Travis Hoewischer on the Pressure of Naming a Baby (Unless You’re Harry Styles’s Parents)
In Conversation with Brad Listi on Otherppl
Travis Hoewischer is the guest. His new book, Two Dollar Radio Guide to Naming Your Baby, is out now from Two Dollar Radio.
From the episode:
Travis Hoewischer: But I think your point about having to bestow a name upon a child that does not yet have a personality or interests or fears or things they get excited about, of course that’s pressure. I mean, I’m 41 years old. I don’t have any tattoos because I couldn’t think of possibly anything that I thought was cool even five years ago that I would even put on my own body, let alone putting a name on a child that you made.
Brad Listi: I have the same exact attitude about tattoos. I’m not opposed to tattoos, I just cannot make the decision. Who can get that locked in on something? Like, yes, I need this to be permanently inked on my body.
Travis: Especially when you’re 18. Could you imagine the things you were into when you were 18, if you got a tattoo the moment you were legally allowed to?
Brad: Yeah, they’re never a good idea. Almost never. But I will say I was looking at Harry Styles, the—what is it—One Direction guy? You know, he’s like a teen heartthrob. And he was on the internet last week because he did some Elle cover where he wore a dress. And there was this photoshoot that he did, and he’s got all these tattoos. He’s like shirtless and it’s this provocative thing, and he’s got all these tattoos. And I thought to myself, this guy knows how to have tattoos. Some people know how to do it and it looks good on them. I feel like I would just look like a jackass if I had a bunch of tattoos.
Travis: Well, pretty good point, too, because I’m pretty sure he wasn’t born Harold James Styles. When you’re in a boy band, you can also just pick your name and then make your name fit your identity or vice versa. Maybe he couldn’t pull off wearing that dress and those tattoos in Vogue magazine if his name was Brad Wilson.
Brad Listi: Right. Is his name Harry Styles? Because that is a ridiculously good name.
Travis: I would imagine it’s not. But then again, you and I don’t look like Harry Styles, so maybe that’s just how the Harry Styleses of the world are born. Like, that kid comes out beautiful with a full head of gelled hair, somehow, as an infant. And his parents just looked at him—and he probably did a little pirouette, he did a little quick spin and the splits—and they were like, “You shall be Harry Styles.”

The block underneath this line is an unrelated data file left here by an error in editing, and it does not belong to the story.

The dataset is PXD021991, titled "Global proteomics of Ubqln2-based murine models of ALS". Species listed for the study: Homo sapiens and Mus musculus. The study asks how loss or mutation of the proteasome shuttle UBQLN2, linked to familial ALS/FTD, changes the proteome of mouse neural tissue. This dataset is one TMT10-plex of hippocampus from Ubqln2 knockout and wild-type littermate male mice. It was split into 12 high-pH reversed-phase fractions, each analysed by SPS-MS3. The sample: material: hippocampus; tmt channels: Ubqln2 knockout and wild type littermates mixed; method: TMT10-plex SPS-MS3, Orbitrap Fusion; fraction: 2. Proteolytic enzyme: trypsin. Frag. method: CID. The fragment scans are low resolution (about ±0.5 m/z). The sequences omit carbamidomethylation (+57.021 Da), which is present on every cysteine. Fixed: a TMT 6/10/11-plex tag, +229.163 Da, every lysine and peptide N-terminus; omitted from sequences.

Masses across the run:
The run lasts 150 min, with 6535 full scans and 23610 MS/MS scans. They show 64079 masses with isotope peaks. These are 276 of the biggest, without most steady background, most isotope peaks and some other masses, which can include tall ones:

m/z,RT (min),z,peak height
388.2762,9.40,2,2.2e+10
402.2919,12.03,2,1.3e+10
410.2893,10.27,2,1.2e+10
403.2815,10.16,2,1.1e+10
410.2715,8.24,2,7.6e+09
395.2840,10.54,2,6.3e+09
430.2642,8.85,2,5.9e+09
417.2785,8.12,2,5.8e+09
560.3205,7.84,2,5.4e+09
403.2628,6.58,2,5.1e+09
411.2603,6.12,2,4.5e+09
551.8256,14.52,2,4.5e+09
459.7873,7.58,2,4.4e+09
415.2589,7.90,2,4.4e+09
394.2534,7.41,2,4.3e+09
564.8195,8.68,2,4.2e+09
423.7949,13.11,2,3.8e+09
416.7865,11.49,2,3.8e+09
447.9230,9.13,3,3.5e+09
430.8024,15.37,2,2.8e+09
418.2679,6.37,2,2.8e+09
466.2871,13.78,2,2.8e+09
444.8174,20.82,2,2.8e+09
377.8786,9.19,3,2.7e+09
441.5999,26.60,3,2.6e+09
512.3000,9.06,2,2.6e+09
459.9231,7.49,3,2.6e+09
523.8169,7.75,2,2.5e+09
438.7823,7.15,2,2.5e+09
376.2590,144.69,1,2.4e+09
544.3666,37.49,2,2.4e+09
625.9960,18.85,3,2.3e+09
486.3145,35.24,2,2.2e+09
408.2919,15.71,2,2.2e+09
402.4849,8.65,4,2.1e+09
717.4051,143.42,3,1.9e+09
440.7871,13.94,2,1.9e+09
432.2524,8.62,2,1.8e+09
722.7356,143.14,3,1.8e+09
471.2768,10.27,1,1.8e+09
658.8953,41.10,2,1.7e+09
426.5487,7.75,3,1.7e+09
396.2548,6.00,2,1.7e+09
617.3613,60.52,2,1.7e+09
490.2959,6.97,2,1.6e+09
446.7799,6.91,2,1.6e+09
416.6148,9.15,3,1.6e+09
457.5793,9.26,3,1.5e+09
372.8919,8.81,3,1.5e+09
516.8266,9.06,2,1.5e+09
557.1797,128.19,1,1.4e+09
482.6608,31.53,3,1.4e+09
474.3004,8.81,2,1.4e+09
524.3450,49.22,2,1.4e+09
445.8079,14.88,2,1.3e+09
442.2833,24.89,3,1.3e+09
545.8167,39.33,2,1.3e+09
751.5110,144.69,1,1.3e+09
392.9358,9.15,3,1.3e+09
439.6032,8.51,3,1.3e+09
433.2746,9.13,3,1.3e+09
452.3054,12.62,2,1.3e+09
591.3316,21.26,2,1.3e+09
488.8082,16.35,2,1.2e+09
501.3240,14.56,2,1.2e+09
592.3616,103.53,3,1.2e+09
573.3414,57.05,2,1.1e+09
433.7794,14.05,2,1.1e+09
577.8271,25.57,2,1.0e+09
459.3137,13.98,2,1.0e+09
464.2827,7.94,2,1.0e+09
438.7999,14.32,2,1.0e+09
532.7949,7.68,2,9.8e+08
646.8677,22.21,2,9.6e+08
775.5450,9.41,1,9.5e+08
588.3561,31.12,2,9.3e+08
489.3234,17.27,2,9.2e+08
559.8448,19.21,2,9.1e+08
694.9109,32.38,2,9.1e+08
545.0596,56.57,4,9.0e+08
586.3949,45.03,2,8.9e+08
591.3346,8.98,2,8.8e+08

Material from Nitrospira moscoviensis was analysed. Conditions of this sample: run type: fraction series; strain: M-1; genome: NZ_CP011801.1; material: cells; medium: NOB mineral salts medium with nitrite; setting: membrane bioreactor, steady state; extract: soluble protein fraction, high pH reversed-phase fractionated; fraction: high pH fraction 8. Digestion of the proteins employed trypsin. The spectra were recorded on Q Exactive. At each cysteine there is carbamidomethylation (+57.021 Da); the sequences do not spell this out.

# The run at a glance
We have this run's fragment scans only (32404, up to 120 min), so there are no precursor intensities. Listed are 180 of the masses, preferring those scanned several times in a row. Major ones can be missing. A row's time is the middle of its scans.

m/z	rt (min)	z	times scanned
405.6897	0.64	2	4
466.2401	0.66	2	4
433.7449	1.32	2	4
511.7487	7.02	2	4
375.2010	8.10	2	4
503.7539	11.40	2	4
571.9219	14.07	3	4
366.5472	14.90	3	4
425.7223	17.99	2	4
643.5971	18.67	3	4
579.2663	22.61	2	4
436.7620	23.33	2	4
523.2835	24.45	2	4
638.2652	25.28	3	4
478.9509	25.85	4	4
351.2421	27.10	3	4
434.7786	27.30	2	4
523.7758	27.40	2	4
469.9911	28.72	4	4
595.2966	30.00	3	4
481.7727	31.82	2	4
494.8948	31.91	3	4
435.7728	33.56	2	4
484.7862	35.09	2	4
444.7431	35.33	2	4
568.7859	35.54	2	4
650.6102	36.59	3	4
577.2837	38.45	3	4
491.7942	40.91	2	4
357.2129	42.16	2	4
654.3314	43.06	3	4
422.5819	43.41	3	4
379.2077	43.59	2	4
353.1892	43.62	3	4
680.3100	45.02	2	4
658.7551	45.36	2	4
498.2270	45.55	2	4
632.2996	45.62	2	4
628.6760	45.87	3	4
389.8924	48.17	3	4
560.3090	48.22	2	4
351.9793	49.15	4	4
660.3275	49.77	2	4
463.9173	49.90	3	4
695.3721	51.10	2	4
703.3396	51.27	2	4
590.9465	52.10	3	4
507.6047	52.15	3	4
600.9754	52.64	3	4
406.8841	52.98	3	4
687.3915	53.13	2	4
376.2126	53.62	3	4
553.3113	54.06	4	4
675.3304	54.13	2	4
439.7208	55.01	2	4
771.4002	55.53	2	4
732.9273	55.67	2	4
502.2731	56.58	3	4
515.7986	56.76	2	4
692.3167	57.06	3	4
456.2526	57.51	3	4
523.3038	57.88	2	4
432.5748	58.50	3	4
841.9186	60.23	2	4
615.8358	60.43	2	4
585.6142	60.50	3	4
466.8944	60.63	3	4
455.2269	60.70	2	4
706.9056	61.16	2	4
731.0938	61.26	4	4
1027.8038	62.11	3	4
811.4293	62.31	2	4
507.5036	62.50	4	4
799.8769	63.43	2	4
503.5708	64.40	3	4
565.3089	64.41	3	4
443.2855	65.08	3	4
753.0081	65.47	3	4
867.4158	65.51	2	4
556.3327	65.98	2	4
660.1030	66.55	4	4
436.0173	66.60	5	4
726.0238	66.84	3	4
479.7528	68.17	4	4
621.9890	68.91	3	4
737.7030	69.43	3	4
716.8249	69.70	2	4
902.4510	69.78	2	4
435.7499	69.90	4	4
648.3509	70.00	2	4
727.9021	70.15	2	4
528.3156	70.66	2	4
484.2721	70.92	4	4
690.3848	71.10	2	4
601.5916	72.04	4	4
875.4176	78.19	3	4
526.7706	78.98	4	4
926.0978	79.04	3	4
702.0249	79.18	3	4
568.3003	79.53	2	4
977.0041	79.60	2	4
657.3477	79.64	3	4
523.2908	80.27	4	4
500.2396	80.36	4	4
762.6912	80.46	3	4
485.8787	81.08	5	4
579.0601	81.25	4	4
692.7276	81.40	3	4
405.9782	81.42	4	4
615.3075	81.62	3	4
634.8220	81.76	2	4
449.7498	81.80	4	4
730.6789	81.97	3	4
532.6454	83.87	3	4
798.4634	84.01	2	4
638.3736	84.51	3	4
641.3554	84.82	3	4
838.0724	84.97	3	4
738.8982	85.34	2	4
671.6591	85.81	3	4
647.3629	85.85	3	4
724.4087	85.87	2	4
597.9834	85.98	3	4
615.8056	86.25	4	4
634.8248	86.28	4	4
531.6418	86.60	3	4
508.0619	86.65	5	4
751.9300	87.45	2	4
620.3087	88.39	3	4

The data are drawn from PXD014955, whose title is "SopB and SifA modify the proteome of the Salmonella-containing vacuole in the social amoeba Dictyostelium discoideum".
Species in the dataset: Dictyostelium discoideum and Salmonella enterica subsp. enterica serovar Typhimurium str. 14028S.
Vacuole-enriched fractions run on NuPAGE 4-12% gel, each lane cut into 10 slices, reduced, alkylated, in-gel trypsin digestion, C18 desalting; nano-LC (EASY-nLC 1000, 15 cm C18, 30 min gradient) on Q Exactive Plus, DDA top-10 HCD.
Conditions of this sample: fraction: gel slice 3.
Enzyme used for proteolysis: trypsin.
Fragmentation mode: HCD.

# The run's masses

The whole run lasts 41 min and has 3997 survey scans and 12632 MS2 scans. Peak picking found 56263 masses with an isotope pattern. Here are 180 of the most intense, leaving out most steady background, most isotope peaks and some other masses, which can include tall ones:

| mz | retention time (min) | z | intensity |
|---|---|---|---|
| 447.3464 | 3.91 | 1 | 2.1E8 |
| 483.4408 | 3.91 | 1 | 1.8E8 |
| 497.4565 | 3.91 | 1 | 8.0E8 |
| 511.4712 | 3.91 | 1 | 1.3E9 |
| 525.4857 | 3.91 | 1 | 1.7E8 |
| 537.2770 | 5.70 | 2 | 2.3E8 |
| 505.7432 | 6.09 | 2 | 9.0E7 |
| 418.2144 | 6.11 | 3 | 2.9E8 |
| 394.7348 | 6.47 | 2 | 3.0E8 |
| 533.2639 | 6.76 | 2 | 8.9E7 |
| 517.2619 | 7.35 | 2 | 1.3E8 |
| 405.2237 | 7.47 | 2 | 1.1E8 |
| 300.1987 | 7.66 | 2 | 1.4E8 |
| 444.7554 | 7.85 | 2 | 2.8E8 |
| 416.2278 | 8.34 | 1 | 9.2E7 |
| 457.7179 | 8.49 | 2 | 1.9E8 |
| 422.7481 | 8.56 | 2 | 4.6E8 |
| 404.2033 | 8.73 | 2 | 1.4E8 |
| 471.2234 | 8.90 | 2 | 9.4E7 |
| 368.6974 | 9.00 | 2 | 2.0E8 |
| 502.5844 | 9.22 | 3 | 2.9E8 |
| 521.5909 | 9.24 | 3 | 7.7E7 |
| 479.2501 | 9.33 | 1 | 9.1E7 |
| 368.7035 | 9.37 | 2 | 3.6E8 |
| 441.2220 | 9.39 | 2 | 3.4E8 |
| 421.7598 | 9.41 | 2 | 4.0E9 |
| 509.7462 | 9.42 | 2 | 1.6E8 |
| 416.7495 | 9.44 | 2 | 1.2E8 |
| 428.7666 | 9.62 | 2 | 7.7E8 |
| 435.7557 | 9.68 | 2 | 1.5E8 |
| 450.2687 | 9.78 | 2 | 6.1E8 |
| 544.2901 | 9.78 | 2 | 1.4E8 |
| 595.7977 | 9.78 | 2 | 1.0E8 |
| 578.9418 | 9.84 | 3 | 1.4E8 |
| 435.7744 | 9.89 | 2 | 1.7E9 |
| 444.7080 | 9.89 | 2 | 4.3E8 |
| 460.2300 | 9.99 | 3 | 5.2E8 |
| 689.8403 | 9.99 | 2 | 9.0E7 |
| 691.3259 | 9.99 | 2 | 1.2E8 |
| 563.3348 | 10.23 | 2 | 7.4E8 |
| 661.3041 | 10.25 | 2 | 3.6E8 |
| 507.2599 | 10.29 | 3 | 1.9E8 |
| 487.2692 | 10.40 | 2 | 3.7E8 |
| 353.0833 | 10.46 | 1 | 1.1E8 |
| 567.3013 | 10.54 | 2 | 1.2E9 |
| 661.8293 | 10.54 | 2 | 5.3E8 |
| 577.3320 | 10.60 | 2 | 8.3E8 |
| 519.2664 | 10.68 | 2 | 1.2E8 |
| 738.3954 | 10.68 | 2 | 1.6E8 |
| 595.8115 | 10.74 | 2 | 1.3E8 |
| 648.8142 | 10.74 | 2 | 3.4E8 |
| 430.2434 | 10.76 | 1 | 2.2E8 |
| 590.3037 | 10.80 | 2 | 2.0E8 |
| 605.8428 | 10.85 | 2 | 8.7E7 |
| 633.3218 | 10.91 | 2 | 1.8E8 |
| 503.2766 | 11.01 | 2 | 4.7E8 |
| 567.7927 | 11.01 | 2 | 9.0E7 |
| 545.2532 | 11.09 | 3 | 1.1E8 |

Brad Listi: And the last name Styles, it’s just too good. So what about your name? Travis. Do you have a complicated relationship with your name?
Travis: Not really. I mean, there’s some funny stories. I didn’t put it fully in the book, but there’s a certain mention to it. Well, number one, my wife is British. She moved to Ohio for me, which, you know, thank god this is for audio. If you could see me, you’d be like, huh, okay, sure, why not? While Trump was president, too. Moved to America for a bald Midwestern not-yet-published humor writer.
And when she went to tell her mom about me when we first started dating long distance—we met in New Orleans actually—she was like, oh, my mom’s not a big fan of America. Which, sure. Makes sense, lots to like and dislike. And she said, and when I tell her your name, that’s not going to make things any better. And I was like, what’s wrong with my name? She was like, it’s so American. Which was surprising to me because you know, we’re doing this thing right now, like Chad, Brad. Now everybody is obsessed with Karen. There’s these certain sort of American name tropes. I was like, Travis isn’t that popular in America.
And then, of course, I remembered that in my Ohio high school on my varsity basketball team, which is like maybe 11 or 12 people, I was one of three Travises. So, it was kind of popular, I think, around the time that I was coming of age.
Also, side note on that: my mother-in-law, who I love dearly because she cracks me up and she’s very, very British. When my wife told her finally that she was dating someone named Travis who was American, her response was, “I don’t understand why Americans insist on giving their children these made up names.” She said, “If you’re going to call him Travis, you might as well call him Champion the Wonder Horse.” Imagine how delightful that is in a British accent.
To listen to the rest of the episode, as well as the whole archive of Otherppl with Brad Listi, subscribe and listen on iTunes or wherever else you find your favorite podcasts.
Travis Hoewischer got a D- in conduct in first grade. The charge? He talked to every single student in class before every school day. He’s always been this way. He managed to improve his grades and harness his penchant for chat to connect with communities and citizens. He has spend 20 years as a journalist, standup comedian, and non-profit leader. This is his first book. He was almost called Andrew.